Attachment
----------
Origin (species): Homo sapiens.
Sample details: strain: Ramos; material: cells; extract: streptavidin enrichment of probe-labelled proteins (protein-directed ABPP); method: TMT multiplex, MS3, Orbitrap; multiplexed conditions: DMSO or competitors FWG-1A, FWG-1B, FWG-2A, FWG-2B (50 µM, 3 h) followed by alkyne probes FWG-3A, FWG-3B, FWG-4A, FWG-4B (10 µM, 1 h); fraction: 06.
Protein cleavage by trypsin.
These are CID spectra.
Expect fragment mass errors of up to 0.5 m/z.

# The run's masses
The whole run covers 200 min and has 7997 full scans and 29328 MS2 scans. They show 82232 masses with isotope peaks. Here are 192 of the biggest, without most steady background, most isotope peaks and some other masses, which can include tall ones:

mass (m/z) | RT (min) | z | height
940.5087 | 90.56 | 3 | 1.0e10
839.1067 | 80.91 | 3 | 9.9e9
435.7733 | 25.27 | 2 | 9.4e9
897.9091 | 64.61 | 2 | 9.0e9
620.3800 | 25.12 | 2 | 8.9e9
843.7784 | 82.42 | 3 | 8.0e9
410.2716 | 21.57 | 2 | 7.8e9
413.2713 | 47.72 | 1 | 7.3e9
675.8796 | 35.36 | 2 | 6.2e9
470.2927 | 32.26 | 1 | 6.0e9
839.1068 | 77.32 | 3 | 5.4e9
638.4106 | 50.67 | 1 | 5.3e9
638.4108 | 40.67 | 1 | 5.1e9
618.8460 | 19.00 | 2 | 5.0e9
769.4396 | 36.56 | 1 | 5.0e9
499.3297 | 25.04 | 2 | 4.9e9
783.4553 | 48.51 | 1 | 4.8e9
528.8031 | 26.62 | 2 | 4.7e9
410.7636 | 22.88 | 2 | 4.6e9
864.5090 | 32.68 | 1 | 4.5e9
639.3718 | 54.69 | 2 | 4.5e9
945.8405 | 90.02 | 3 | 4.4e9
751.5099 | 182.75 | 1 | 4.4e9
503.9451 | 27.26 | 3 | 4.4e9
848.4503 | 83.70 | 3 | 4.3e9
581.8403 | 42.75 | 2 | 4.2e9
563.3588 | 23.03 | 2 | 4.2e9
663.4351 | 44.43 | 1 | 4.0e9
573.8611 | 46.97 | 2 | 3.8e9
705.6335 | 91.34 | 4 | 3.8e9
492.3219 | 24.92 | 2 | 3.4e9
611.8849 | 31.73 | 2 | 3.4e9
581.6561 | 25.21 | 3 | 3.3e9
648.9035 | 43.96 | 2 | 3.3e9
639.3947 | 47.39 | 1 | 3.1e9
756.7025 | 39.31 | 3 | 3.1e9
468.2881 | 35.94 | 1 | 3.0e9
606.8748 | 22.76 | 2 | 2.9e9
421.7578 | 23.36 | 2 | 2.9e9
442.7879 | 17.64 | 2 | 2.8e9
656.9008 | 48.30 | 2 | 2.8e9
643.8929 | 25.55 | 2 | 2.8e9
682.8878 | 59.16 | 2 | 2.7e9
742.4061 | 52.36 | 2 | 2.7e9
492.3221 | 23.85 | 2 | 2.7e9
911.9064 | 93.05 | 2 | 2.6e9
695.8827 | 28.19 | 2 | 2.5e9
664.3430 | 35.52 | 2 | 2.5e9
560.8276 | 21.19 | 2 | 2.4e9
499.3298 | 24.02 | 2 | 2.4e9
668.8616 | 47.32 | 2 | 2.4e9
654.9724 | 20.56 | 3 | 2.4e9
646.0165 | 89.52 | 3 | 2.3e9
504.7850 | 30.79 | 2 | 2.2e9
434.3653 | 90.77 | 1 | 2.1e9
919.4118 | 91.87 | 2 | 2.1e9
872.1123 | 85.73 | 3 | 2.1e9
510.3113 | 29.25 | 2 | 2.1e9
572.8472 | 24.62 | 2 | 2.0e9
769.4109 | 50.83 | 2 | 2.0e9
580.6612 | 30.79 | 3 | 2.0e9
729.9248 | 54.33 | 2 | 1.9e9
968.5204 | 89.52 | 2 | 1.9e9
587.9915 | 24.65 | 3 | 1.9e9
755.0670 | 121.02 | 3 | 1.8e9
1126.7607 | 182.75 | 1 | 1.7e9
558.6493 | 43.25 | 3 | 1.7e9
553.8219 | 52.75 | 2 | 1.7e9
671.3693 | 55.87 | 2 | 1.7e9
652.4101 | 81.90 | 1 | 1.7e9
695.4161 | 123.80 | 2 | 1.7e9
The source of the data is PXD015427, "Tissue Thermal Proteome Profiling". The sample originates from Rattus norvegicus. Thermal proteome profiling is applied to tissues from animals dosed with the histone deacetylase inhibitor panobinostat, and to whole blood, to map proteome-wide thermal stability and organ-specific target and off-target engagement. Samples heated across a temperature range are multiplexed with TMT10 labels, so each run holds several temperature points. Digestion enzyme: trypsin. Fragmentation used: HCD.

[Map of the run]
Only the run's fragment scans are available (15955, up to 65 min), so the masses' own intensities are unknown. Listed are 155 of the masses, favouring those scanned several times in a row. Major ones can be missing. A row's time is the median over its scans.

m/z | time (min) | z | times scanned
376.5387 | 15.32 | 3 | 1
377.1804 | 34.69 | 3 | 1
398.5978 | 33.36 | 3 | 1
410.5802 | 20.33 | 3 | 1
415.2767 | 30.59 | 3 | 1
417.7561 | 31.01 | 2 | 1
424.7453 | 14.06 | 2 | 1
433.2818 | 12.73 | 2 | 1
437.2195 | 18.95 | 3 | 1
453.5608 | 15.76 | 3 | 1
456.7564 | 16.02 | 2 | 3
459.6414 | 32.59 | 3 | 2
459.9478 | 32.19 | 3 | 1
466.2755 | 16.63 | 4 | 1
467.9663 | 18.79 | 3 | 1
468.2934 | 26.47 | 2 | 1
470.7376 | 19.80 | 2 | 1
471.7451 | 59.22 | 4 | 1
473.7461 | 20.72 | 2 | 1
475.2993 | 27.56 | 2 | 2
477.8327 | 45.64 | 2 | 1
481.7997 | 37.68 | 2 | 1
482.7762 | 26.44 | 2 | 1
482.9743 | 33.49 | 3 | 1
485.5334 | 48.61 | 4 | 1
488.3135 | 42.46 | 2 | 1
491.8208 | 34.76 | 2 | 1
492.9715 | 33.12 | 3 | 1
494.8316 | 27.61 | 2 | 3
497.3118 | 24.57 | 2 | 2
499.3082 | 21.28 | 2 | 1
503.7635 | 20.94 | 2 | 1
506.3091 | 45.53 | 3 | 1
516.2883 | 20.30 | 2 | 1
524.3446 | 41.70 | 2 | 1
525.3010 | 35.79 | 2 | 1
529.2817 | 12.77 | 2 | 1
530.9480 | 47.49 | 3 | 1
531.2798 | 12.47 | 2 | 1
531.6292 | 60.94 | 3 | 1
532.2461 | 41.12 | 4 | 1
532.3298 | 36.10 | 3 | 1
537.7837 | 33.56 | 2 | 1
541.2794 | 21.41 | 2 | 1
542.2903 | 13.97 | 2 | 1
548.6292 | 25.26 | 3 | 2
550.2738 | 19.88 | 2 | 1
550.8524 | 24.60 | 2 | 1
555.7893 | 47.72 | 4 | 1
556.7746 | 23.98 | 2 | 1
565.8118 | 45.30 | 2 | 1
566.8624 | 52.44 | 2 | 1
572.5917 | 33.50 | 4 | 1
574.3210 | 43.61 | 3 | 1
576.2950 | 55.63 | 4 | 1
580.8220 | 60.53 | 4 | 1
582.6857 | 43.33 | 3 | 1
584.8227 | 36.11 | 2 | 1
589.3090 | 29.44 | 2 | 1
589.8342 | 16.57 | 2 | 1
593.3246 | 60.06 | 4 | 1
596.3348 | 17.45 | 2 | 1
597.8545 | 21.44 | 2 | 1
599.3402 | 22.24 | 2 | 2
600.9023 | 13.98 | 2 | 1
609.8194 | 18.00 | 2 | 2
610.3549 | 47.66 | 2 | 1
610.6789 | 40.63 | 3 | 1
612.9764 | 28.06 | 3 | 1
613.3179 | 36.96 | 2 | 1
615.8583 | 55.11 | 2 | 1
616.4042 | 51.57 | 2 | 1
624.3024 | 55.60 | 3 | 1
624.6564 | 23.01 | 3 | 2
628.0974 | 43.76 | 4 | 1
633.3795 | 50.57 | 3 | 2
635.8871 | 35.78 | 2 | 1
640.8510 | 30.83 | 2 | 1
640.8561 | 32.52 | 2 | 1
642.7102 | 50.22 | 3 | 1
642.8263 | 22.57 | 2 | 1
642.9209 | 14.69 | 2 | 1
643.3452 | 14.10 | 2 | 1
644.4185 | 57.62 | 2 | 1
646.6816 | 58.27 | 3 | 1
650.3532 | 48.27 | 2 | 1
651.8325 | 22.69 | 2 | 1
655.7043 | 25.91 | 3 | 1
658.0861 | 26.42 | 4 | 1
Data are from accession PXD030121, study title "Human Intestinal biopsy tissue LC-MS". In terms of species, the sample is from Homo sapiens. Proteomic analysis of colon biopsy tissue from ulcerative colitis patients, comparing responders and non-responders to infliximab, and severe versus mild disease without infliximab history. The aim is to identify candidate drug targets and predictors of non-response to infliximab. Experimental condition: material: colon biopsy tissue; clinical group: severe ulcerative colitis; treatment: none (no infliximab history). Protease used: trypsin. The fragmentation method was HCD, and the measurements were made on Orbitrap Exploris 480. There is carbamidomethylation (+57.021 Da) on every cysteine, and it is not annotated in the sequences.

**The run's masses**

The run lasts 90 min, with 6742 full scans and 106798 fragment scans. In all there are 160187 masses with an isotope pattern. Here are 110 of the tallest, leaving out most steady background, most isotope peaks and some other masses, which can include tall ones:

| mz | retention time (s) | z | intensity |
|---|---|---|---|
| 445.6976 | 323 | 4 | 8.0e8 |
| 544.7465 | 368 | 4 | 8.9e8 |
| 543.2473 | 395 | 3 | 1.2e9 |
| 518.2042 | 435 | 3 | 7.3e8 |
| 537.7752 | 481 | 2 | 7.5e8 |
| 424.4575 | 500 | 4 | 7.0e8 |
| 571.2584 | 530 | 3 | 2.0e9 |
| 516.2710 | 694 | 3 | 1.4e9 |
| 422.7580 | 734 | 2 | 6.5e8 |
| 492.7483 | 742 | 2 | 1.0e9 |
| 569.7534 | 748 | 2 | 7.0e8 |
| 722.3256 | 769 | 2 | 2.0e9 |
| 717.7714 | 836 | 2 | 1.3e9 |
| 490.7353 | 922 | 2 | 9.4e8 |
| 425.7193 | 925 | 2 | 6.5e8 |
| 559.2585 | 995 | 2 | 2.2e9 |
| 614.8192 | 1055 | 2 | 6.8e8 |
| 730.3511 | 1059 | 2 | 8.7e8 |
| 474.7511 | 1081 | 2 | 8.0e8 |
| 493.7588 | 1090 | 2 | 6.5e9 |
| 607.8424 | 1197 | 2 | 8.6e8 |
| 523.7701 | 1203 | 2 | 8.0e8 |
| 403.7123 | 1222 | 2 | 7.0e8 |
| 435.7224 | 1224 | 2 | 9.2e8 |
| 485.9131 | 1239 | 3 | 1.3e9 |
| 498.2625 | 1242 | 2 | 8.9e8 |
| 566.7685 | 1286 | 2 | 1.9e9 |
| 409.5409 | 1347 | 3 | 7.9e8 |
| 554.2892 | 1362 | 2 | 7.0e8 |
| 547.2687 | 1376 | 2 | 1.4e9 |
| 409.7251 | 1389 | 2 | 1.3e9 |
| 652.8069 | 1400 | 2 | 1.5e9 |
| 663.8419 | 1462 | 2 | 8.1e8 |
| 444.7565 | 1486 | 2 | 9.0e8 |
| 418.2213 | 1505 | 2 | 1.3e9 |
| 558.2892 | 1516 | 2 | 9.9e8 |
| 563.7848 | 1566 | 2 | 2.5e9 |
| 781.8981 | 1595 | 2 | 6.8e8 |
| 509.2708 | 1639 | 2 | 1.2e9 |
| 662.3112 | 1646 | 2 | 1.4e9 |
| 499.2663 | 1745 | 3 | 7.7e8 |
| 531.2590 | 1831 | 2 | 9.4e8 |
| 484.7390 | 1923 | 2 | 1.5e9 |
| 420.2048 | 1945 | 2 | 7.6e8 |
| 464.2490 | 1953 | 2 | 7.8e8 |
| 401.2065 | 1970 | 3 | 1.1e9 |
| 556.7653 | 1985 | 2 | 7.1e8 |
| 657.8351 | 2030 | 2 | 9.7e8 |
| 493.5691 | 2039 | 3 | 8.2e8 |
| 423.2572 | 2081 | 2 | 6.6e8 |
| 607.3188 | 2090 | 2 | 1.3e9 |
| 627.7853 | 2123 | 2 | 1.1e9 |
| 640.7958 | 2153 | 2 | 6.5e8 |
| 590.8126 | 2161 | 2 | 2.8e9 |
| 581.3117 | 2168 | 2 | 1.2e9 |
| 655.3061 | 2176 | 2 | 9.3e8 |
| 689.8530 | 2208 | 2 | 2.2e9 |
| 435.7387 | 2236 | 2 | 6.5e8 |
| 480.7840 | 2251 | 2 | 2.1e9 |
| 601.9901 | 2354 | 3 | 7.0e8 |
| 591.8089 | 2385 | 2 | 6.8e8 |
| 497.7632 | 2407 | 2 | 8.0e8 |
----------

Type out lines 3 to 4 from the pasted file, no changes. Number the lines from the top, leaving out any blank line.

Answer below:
Protein cleavage by trypsin.
These are CID spectra.